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Kathy Barnstorff
Langley Research Center, Hampton, Va.
(Office: 757/864-9886/Cellular: 757 344-8511)

Shannon Verstynen
National Institute of Aerospace
(Office: 757/766-1612)

RELEASE: 04-018

April 8, 2004


The National Institute of Aerospace (NIA) has appointed the first of six Langley Professors.

Dr. Alan Wilhite will become Langley Professor in Advanced Aerospace Systems Architecture for the Georgia Institute of Technology, one of the six founding member universities of NIA. Dr. Wilhite will be the principal Georgia Tech faculty member resident at NIA and will lead NIA's research program in the field of systems analysis, with primary emphasis on developing life-cycle systems analysis and risk methodologies for advanced aerospace system architectures.

The National Institute of Aerospace is a world-class non-profit research and graduate institute, located near NASA's Langley Research Center in Hampton, Va. It was created to support Langley's mission to do cutting-edge aerospace and atmospheric research, develop new technologies for the nation, and help train the next generation of scientists and engineers.

"NASA Langley is excited to see the National Institute of Aerospace moving forward with the hiring of the first distinguished Langley Professor," said Randy Rooker, Deputy Director of the NASA Langley NIA Management Office. "The Langley Professorship Program was created to attract talent that will complement NASA Langley's research strengths in aerospace systems and atmospheric science."

Since 2001, Dr. Wilhite has held the position of Eminent Scholar in Systems Engineering and Simulation at the University of Alabama, Huntsville. His prior career positions include Director of the Independent Program Assessment Office and Director of the Systems Management Office at NASA Langley. He received a B.S. in Aerospace Engineering from North Carolina State University, an M.S. in Flight Systems from George Washington University, and a Ph.D. in Aerospace Engineering from North Carolina State University.

"Dr. Wilhite's appointment is an important step forward for NIA's research and graduate education missions," says Dr. Robert Lindberg, NIA President and Executive Director. "He is an accomplished research leader with a national reputation for his work in life-cycle simulation of advanced aerospace systems."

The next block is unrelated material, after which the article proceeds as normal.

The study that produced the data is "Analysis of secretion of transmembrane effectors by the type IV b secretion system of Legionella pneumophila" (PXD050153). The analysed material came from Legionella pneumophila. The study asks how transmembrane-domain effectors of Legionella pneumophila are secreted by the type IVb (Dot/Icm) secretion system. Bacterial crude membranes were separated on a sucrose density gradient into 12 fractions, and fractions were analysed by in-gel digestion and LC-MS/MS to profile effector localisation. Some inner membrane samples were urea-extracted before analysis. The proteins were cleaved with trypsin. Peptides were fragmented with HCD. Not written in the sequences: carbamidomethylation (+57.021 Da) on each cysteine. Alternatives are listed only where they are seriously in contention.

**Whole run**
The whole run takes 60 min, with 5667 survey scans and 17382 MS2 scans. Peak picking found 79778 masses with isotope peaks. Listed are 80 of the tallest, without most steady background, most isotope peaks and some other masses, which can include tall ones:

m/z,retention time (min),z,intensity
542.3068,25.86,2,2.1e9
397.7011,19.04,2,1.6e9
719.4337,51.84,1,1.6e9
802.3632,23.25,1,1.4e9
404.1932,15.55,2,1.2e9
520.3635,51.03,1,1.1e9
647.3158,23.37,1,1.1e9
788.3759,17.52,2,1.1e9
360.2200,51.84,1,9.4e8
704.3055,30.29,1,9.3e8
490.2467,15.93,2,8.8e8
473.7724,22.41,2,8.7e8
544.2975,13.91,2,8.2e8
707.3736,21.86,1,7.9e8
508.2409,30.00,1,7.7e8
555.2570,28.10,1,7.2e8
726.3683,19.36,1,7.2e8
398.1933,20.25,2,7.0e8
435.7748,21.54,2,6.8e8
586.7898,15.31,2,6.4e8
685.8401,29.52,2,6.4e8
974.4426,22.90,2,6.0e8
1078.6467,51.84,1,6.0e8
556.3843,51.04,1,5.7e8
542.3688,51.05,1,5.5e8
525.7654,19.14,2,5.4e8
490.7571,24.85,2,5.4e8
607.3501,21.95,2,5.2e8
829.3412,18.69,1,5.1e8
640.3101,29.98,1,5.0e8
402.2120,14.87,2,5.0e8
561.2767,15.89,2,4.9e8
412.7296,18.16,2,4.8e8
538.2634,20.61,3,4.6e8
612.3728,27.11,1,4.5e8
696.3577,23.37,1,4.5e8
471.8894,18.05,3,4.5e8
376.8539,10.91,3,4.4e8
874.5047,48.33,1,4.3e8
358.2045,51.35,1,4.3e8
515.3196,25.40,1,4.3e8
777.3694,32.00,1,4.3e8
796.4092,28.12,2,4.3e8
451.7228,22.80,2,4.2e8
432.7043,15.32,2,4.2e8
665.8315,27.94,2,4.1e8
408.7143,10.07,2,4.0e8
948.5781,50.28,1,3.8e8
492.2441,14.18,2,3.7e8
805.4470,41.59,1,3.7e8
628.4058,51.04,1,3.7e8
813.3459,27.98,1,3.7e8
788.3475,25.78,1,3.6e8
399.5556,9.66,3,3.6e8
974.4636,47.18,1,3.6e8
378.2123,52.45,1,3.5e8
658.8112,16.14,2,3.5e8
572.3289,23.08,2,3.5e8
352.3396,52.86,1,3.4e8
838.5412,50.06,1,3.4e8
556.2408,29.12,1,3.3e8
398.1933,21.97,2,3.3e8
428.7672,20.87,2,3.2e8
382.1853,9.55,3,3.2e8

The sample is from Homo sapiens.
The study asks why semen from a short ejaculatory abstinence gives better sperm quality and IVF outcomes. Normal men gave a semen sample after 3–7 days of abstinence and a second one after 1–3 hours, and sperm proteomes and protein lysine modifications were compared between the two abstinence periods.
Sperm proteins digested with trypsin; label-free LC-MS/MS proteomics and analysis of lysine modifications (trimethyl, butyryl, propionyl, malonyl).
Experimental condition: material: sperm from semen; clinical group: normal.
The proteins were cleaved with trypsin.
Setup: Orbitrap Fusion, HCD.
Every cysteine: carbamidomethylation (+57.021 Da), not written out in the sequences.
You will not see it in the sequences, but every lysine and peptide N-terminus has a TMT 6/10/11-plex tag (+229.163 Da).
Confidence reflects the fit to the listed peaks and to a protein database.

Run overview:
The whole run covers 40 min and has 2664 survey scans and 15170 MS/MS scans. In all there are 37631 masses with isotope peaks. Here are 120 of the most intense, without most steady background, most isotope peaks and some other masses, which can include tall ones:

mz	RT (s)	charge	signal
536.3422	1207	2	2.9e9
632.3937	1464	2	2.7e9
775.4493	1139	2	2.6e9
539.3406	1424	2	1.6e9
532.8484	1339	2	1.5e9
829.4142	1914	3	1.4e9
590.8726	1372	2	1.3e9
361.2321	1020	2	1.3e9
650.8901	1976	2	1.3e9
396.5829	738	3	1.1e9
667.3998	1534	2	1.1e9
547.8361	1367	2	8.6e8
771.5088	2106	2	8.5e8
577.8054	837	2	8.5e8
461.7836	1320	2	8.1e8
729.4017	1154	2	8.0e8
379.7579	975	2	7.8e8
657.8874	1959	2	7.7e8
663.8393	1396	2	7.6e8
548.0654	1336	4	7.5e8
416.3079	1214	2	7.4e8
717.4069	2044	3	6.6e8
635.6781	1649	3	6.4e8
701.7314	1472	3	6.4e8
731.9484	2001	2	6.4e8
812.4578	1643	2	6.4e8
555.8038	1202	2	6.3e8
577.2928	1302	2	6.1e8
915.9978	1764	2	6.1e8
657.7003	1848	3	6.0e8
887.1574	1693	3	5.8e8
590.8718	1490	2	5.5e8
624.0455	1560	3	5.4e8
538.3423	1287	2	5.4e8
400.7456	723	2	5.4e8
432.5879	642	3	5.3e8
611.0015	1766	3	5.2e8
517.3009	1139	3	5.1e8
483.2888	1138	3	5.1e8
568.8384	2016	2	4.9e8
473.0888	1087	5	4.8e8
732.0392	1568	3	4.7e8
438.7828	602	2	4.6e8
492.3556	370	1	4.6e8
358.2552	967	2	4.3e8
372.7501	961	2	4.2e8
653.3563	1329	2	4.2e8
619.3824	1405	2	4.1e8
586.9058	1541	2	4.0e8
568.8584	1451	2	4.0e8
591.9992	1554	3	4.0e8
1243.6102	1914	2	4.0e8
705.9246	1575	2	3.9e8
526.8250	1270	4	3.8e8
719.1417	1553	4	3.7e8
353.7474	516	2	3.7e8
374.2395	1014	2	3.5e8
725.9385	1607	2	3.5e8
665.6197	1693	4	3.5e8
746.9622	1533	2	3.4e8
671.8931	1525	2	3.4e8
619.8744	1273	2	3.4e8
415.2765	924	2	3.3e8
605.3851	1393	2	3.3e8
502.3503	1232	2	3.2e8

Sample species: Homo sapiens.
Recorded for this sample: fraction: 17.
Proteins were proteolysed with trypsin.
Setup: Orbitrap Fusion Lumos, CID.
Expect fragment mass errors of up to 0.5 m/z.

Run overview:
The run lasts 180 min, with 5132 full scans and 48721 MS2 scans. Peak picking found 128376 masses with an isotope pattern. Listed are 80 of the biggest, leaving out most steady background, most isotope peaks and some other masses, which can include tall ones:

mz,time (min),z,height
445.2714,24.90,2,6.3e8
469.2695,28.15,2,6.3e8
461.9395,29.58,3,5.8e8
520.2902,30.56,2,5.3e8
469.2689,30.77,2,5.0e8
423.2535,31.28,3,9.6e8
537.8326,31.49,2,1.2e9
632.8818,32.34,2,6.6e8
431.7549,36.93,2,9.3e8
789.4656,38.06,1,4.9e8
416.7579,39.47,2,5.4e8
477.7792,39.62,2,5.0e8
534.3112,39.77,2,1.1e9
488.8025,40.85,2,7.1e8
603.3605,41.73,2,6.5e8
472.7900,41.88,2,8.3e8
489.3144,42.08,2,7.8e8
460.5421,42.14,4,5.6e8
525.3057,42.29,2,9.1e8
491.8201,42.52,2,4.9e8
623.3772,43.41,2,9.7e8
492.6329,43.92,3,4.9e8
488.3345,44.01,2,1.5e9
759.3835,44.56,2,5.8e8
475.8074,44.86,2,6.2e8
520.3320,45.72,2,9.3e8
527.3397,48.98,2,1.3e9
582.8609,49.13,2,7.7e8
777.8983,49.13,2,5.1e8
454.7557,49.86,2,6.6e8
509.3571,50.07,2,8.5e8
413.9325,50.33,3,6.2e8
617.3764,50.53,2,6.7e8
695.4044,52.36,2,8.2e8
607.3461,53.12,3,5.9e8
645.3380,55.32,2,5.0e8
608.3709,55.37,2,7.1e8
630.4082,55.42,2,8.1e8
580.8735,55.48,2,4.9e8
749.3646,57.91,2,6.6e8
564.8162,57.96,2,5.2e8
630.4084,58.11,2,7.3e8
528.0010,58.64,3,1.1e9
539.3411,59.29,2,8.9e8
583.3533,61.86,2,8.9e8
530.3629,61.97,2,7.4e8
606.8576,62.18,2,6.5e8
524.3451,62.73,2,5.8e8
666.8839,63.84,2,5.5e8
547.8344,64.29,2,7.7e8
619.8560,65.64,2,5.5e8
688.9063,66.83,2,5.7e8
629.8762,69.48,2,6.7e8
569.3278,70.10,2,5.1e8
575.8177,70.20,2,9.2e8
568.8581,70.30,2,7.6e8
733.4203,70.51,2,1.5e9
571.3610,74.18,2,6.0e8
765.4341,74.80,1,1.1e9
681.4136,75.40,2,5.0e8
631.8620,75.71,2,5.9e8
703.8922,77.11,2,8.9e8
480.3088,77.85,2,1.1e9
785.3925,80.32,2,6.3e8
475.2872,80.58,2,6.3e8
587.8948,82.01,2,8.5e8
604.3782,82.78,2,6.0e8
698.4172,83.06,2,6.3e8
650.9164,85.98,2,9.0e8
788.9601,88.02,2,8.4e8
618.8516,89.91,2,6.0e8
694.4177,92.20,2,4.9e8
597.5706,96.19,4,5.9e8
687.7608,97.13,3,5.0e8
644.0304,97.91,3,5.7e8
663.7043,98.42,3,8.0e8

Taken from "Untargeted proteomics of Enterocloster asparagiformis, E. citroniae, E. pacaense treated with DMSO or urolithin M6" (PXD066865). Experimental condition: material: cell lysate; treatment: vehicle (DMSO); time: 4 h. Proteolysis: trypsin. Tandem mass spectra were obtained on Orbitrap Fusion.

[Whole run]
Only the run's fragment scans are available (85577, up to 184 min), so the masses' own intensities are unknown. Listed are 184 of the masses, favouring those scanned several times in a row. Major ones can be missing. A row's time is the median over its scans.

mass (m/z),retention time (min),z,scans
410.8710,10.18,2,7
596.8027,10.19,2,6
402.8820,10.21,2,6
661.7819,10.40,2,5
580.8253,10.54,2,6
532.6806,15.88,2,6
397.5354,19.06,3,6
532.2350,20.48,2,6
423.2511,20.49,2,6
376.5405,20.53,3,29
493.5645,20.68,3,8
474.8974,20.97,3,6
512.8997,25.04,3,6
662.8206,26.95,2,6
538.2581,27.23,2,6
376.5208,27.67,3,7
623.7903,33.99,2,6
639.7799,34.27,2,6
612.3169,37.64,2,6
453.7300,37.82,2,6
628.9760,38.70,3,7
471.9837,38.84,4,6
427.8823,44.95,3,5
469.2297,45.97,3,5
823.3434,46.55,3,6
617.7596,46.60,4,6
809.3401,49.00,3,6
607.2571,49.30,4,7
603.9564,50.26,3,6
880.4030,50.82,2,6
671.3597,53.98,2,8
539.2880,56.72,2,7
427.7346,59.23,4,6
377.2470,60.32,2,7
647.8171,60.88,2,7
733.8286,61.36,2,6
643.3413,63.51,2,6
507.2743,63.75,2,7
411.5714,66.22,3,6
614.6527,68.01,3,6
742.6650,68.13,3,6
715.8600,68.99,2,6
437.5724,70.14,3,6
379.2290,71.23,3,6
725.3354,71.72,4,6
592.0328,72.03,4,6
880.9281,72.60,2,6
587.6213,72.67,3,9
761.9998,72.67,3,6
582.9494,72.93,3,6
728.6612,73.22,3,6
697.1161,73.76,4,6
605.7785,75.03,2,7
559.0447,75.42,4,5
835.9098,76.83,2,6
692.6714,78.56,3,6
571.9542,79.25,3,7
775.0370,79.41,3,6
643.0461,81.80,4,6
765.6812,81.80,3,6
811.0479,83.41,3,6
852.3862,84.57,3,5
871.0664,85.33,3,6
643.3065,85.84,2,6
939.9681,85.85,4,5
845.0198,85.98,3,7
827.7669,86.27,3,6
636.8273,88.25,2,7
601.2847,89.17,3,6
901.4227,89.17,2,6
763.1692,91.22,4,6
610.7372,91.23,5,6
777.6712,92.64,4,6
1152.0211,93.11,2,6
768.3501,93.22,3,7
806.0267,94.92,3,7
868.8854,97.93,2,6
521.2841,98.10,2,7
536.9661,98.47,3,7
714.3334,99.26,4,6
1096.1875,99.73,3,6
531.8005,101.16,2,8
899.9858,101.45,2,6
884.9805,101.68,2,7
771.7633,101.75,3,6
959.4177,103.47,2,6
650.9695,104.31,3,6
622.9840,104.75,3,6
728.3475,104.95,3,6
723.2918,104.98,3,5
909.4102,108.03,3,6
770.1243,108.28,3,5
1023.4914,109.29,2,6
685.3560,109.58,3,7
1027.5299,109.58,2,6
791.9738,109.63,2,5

Each Langley Professor will hold a teaching and research faculty appointment at one of the founding member universities. They will work as an integrated team with the NIA President and Vice Presidents, the NASA Langley NIA Management Office and research community, and the NIA Liaison Professors at the six NIA founding universities to create a unique research and education institute. NIA's founding members continue to recruit Langley Professors for distinguished faculty in the fields of Earth System Science, High Confidence Computational Systems, Quantum/Molecular Materials Design for Sensors, Multifunctional Design, and Smart, Adaptive Aerospace Vehicle Technology and Concept Development.

NIA was formed by a consortium of universities and the American Institute of Aeronautics and Astronautics Foundation. The roster of major research universities includes consortium members: Georgia Institute of Technology, Hampton University, North Carolina A&T State University, North Carolina State University, University of Maryland, University of Virginia, Virginia Polytechnic Institute and State University, and affiliate members: Old Dominion University and the College of William & Mary.

For more information about NASA's Langley Research Center, please check the Internet at:

LARC Home Page

More information about the National Institute of Aerospace is available at:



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